BERLIN (AP) -- German-U.S. relations are facing a new test over a German intelligence employee who reportedly spied for the U.S., with Germany's president saying if the allegations are true, that kind of spying on allies must stop.
Prosecutors say a 31-year-old German was arrested last week on suspicion of spying for foreign intelligence services, and that he allegedly handed over 218 documents between 2012 and 2014. German media, without naming sources, have reported he was an employee of Germany's foreign intelligence service who says he sold his services to the U.S.
Germany's Foreign Ministry summoned the U.S. ambassador Friday to help clarify the case. The country's top security official stepped up the pressure Sunday.
"I expect everyone now to assist quickly in clearing up the accusations - and quick and clear statements, from the USA too," Interior Minister Thomas de Maiziere was quoted as saying in Bild newspaper.
The issue threatens to strain German-U.S. relations again after earlier reports that the National Security Agency spied on Germans, including on Chancellor Angela Merkel's cellphone.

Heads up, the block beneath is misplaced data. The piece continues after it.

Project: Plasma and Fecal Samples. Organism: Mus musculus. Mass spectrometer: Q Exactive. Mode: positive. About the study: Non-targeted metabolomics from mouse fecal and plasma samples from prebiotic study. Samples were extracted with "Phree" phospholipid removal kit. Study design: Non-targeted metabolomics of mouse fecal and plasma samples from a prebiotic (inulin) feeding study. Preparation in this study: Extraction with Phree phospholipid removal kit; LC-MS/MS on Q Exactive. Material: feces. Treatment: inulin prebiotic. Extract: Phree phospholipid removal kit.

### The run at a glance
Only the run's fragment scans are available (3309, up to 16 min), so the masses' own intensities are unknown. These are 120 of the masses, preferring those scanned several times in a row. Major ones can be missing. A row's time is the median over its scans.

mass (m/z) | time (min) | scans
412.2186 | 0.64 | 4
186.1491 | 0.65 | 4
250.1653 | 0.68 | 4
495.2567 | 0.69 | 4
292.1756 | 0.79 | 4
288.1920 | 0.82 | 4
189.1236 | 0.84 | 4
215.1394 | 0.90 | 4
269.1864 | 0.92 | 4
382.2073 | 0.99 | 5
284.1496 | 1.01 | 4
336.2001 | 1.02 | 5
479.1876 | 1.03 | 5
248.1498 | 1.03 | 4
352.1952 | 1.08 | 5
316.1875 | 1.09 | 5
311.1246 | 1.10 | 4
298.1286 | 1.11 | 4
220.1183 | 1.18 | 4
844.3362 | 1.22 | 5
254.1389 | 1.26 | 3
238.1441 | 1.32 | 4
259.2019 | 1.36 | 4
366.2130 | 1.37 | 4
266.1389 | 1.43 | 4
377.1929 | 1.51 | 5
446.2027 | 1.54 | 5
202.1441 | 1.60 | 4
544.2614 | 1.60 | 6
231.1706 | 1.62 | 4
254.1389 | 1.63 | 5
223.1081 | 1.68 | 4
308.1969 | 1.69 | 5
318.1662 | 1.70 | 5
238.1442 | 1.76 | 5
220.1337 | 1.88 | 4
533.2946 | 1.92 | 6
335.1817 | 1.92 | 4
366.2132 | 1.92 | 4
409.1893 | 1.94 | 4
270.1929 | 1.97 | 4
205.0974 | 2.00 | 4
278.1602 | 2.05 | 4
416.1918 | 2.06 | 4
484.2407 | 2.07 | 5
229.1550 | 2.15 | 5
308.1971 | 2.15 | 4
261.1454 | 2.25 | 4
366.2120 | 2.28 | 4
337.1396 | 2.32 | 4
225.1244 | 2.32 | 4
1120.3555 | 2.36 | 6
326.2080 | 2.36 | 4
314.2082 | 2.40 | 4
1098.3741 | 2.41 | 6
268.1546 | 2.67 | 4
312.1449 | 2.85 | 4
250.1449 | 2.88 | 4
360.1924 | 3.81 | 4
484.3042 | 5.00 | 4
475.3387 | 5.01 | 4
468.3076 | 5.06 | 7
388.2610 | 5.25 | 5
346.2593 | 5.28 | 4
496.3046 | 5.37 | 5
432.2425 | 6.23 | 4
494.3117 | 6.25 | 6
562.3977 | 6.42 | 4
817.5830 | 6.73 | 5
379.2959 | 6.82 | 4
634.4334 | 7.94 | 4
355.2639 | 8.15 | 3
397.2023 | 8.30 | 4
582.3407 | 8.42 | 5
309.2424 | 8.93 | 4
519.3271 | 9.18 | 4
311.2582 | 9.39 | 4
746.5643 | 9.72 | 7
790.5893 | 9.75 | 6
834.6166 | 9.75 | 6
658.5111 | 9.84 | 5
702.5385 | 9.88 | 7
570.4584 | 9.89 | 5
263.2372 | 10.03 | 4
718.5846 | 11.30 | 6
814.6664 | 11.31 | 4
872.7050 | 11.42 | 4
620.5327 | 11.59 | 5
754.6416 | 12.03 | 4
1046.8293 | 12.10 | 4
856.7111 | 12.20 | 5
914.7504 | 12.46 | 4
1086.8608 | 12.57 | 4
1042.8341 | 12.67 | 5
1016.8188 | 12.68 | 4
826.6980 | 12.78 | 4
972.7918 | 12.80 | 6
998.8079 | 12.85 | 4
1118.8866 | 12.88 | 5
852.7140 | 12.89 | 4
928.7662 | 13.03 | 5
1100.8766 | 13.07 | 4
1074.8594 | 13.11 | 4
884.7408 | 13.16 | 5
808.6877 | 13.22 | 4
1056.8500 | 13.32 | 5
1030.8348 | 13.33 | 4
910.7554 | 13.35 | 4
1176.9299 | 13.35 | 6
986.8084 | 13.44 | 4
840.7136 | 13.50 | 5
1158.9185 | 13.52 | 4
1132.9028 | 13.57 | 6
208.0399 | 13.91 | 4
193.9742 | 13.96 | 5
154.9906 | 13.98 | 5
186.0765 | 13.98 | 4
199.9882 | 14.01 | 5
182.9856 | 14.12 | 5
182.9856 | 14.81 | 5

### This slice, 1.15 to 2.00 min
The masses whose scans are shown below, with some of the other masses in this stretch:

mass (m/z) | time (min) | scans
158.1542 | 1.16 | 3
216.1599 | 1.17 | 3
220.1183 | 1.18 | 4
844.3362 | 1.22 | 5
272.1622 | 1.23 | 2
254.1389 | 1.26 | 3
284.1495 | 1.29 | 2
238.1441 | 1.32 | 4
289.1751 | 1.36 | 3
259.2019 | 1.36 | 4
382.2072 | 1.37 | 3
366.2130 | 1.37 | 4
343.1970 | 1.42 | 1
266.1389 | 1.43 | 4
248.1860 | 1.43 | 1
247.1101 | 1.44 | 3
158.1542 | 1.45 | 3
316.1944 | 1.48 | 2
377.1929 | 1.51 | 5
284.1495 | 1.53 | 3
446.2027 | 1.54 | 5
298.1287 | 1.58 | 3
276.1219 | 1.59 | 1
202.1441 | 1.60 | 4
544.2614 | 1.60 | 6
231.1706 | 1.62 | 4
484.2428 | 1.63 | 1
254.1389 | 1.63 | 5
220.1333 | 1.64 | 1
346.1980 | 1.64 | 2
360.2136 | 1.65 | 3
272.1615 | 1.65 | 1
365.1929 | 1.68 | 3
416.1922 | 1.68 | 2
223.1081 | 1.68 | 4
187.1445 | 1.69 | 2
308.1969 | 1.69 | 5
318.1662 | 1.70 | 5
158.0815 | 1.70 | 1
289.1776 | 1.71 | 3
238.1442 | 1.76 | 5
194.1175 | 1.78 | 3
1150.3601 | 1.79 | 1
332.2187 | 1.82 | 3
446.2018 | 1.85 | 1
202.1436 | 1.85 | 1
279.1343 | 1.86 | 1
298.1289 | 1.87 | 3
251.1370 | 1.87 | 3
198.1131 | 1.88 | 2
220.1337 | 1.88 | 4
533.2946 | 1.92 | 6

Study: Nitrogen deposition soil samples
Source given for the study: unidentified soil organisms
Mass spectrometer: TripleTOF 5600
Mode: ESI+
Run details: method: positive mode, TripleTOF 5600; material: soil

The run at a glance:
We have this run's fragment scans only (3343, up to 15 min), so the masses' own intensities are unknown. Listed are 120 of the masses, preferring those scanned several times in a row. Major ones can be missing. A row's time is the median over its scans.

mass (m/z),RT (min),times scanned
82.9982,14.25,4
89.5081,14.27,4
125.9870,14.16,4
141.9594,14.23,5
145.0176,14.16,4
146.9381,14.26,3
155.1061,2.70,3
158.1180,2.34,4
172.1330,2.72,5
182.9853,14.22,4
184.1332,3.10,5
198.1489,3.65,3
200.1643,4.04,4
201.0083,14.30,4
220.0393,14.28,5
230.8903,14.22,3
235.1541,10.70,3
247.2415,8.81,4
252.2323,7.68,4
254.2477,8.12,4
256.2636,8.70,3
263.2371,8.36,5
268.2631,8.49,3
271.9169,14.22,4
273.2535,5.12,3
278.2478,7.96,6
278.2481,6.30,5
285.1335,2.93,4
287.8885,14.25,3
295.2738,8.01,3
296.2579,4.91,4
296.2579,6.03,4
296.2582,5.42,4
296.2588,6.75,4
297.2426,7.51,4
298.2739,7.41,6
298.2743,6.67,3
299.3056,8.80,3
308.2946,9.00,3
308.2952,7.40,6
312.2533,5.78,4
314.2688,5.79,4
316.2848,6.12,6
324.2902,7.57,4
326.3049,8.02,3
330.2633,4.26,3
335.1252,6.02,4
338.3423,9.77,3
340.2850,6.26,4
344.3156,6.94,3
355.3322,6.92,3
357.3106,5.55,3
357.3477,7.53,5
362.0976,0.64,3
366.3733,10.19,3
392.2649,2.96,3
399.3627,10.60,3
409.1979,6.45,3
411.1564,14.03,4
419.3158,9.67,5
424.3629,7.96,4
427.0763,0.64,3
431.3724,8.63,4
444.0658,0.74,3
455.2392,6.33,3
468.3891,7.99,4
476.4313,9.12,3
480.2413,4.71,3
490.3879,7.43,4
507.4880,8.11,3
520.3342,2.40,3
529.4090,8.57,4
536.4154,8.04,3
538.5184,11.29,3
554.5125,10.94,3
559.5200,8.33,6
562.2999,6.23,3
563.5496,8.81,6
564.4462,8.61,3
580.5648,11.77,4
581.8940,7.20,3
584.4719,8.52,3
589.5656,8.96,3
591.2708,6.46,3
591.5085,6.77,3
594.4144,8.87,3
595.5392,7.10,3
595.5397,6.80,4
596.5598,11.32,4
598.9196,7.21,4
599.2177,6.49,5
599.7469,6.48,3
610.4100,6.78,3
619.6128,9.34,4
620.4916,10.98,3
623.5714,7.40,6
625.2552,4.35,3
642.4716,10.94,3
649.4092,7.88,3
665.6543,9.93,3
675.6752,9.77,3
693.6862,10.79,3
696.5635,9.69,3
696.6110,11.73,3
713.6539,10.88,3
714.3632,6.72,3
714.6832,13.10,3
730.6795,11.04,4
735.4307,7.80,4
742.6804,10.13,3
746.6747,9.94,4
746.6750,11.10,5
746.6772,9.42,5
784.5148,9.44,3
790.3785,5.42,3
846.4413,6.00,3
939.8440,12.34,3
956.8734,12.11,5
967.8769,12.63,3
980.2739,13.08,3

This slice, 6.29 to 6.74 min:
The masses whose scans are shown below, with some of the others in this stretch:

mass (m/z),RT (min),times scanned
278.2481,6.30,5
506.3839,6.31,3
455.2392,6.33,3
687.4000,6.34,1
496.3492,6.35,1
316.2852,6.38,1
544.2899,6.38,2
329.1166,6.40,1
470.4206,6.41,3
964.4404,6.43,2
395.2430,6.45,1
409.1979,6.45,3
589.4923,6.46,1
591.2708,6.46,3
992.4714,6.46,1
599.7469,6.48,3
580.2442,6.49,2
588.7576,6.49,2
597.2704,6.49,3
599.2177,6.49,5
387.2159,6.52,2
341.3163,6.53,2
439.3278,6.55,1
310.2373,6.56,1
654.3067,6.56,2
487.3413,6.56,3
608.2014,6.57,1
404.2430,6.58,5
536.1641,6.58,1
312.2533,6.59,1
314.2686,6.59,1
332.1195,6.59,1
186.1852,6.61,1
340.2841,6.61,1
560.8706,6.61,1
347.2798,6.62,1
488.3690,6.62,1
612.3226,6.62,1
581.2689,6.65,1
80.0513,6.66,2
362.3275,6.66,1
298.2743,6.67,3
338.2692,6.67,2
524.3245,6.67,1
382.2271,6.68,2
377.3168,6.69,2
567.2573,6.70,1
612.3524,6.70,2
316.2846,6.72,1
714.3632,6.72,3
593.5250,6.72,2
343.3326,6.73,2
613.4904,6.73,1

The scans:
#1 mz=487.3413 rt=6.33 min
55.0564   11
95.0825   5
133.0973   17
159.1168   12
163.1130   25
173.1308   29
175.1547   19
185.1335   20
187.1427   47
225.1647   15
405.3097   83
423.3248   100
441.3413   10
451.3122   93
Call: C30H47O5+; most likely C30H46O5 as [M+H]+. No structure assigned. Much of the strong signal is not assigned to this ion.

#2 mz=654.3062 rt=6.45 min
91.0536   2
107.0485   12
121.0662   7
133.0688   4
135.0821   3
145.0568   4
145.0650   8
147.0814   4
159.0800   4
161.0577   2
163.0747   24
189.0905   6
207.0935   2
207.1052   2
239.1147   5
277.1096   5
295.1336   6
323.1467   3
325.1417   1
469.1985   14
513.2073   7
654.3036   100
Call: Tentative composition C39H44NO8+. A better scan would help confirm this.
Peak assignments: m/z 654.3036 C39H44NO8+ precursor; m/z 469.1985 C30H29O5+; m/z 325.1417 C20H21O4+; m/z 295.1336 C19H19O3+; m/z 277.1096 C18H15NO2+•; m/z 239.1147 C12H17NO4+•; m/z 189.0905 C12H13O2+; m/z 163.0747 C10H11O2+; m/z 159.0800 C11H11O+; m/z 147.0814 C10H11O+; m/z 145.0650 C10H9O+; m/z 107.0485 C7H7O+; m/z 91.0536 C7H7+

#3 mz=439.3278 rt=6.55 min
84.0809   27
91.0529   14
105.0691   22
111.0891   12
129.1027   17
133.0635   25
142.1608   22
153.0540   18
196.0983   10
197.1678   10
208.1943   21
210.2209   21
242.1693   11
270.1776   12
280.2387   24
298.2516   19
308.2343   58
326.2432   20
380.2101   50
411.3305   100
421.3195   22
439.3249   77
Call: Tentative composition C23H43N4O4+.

If it turns out the U.S. "gave this kind of assignment to one of our intelligence employees, then it really has to be said: That's enough now," President Joachim Gauck said on ZDF television.
The head of a parliamentary committee investigating the activities of U.S. and allied spies, Patrick Sensburg, said he has no information that documents from the panel were spied on, but government documents destined for the committee may have been.
The U.S. Central Intelligence Agency and the National Security Council have declined to comment.
Former Secretary of State Hillary Rodham Clinton said at a book presentation in Berlin it's "a serious issue."
"Let's find out what the facts are and then let's act appropriately, but also try to be careful not to undermine the necessary cooperation which exists between us," she said.